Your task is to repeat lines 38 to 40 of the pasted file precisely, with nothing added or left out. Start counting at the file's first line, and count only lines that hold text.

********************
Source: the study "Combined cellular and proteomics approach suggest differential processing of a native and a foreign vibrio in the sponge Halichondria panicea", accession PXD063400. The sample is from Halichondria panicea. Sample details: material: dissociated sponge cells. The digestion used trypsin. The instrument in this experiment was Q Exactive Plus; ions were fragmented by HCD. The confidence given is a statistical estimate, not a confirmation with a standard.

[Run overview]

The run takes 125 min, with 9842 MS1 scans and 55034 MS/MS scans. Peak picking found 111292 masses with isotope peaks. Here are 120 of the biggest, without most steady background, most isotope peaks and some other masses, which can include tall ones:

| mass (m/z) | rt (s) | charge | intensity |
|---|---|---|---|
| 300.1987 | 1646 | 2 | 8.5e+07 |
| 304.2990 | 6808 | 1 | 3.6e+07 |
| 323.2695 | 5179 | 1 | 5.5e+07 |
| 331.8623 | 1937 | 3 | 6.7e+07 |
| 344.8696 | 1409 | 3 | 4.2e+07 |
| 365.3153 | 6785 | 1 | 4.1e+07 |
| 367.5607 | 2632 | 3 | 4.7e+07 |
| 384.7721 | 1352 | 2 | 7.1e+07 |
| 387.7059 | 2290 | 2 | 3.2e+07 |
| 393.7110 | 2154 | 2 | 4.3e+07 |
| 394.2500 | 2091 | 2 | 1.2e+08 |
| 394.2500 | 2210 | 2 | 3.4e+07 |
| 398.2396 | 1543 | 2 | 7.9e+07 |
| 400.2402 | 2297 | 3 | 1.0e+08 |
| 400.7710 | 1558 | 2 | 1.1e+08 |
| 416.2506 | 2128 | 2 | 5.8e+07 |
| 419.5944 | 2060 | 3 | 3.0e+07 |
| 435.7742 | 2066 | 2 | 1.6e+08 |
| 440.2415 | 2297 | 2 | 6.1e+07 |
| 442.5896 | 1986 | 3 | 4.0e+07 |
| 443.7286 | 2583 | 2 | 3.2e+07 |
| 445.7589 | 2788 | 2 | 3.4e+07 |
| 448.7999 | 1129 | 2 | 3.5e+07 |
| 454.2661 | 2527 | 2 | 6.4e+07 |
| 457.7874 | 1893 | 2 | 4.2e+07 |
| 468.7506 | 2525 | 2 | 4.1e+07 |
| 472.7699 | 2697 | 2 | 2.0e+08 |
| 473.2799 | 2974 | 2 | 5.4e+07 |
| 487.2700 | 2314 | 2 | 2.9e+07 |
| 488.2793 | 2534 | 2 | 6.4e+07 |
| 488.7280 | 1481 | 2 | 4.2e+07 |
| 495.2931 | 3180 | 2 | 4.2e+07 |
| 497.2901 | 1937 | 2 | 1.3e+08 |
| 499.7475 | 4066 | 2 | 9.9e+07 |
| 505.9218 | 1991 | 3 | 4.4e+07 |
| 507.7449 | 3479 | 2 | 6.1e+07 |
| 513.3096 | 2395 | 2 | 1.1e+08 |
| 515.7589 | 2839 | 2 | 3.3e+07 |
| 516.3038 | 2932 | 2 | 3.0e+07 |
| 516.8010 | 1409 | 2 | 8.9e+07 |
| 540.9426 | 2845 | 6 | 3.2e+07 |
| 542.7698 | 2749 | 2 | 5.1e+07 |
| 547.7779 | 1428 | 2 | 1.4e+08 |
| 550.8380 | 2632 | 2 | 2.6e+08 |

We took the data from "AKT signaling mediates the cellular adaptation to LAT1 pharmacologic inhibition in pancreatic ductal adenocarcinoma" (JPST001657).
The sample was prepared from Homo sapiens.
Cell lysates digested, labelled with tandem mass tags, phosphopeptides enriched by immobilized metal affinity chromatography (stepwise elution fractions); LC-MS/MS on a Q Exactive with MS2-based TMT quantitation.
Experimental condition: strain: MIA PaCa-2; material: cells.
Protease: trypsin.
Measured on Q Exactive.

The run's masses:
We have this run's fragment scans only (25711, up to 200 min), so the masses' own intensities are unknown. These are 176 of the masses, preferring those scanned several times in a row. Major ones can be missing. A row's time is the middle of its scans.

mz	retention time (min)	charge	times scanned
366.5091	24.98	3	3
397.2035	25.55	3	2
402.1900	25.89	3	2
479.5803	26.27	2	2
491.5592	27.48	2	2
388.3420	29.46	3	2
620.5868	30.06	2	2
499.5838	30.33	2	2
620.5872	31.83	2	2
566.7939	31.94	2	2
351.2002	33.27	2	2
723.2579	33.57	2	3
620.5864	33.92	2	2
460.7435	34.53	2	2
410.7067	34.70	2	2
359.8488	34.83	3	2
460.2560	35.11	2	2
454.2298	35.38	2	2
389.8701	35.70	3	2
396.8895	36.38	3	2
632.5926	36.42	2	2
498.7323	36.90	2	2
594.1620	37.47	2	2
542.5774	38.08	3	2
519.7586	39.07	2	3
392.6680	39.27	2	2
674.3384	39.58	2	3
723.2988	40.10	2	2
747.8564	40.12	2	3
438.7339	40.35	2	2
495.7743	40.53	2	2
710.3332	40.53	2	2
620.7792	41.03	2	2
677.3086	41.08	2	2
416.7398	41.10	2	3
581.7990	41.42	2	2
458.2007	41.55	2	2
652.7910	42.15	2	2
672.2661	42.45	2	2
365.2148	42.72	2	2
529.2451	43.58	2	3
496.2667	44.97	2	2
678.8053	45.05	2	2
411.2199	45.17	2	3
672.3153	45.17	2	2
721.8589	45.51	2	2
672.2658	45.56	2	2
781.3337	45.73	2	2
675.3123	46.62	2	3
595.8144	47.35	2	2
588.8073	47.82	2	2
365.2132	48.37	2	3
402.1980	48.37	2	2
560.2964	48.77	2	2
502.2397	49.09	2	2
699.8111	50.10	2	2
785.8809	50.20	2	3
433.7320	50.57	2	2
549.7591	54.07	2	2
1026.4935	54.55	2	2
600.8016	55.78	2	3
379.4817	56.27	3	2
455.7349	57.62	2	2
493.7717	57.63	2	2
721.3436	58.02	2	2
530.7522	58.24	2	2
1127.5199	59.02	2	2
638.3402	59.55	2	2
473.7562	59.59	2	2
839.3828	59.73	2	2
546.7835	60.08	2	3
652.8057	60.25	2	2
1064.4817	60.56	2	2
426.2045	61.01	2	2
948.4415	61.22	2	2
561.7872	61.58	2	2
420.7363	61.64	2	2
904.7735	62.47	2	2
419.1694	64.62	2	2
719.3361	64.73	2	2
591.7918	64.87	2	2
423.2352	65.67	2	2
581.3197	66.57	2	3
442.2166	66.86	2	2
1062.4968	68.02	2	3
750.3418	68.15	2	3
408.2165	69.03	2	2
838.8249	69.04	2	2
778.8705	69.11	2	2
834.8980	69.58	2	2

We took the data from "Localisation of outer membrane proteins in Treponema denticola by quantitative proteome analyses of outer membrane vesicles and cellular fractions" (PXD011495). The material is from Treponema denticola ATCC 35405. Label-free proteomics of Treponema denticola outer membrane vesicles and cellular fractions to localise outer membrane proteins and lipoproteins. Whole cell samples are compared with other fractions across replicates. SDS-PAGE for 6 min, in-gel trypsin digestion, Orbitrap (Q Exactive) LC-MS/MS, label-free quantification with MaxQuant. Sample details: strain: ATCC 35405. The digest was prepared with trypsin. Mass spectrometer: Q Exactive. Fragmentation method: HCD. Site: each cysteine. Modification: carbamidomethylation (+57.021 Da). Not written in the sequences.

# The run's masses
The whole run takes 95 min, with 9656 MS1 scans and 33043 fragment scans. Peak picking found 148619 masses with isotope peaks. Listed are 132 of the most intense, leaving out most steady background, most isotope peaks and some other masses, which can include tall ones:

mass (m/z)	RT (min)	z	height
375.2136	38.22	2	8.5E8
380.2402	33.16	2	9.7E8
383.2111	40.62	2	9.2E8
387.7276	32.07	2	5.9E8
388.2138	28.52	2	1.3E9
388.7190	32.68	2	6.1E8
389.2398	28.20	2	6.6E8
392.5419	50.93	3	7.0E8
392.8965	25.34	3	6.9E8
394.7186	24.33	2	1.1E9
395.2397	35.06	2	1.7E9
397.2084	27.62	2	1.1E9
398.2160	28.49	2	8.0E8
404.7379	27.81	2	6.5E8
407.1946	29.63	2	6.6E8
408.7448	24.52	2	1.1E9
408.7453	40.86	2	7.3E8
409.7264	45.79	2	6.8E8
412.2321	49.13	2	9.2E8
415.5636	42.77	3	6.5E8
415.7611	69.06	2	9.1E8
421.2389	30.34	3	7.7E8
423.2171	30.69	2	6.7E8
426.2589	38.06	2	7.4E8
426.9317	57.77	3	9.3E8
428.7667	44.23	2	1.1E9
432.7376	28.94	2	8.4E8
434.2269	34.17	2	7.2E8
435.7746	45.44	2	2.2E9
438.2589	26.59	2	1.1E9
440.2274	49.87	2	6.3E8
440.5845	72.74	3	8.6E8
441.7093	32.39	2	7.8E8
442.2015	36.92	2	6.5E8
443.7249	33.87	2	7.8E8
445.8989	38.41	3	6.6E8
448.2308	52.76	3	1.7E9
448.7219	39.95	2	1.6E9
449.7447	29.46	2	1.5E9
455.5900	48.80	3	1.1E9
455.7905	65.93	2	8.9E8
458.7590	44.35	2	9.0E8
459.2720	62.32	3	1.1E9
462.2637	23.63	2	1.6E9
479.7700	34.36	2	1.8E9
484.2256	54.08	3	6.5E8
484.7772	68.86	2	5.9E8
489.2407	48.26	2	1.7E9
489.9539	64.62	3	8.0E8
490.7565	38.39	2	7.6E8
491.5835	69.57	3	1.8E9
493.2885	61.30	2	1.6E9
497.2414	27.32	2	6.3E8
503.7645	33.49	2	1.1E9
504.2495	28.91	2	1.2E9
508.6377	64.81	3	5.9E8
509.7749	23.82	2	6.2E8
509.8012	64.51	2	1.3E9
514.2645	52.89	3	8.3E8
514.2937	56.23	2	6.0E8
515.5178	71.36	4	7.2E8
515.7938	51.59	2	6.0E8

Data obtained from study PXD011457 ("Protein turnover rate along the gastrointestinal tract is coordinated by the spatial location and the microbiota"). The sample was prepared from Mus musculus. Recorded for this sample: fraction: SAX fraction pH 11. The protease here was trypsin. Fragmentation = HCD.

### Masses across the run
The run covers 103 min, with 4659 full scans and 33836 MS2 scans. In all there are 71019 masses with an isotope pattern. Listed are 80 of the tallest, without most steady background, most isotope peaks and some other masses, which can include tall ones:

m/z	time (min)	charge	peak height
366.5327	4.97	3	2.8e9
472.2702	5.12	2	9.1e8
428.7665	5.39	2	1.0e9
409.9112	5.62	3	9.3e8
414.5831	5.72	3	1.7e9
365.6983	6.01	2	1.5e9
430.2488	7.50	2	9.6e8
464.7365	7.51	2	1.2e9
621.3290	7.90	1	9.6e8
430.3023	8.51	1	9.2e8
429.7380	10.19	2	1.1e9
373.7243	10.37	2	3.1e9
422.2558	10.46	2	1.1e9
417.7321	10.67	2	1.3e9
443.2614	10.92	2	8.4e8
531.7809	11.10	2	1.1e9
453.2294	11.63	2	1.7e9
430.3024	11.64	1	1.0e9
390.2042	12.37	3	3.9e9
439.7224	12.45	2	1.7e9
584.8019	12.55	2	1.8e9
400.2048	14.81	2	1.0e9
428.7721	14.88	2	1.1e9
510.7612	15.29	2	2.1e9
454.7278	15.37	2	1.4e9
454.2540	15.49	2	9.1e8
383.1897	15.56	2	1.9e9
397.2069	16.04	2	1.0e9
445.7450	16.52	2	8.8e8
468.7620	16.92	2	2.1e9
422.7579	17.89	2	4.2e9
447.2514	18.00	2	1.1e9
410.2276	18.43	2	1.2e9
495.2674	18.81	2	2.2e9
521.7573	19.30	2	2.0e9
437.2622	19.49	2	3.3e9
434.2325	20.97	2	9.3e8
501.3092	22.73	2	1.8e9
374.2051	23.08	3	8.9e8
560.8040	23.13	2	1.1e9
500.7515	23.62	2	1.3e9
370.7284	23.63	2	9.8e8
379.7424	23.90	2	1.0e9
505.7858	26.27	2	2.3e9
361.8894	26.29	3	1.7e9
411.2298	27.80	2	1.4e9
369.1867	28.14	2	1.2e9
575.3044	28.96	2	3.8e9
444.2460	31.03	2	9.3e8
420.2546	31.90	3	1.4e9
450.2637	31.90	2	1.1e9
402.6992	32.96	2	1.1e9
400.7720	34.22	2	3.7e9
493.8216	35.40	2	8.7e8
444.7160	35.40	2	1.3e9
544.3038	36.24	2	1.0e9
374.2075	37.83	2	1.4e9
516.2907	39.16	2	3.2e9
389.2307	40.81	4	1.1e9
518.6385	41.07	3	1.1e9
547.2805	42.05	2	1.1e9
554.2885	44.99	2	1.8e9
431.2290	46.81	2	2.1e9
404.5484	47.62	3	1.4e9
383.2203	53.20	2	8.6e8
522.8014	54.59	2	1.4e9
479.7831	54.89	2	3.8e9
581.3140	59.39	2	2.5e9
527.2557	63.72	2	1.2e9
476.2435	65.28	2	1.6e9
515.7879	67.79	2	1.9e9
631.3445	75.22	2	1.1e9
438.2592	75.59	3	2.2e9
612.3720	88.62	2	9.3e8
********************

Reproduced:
| 497.2901 | 1937 | 2 | 1.3e+08 |
| 499.7475 | 4066 | 2 | 9.9e+07 |
| 505.9218 | 1991 | 3 | 4.4e+07 |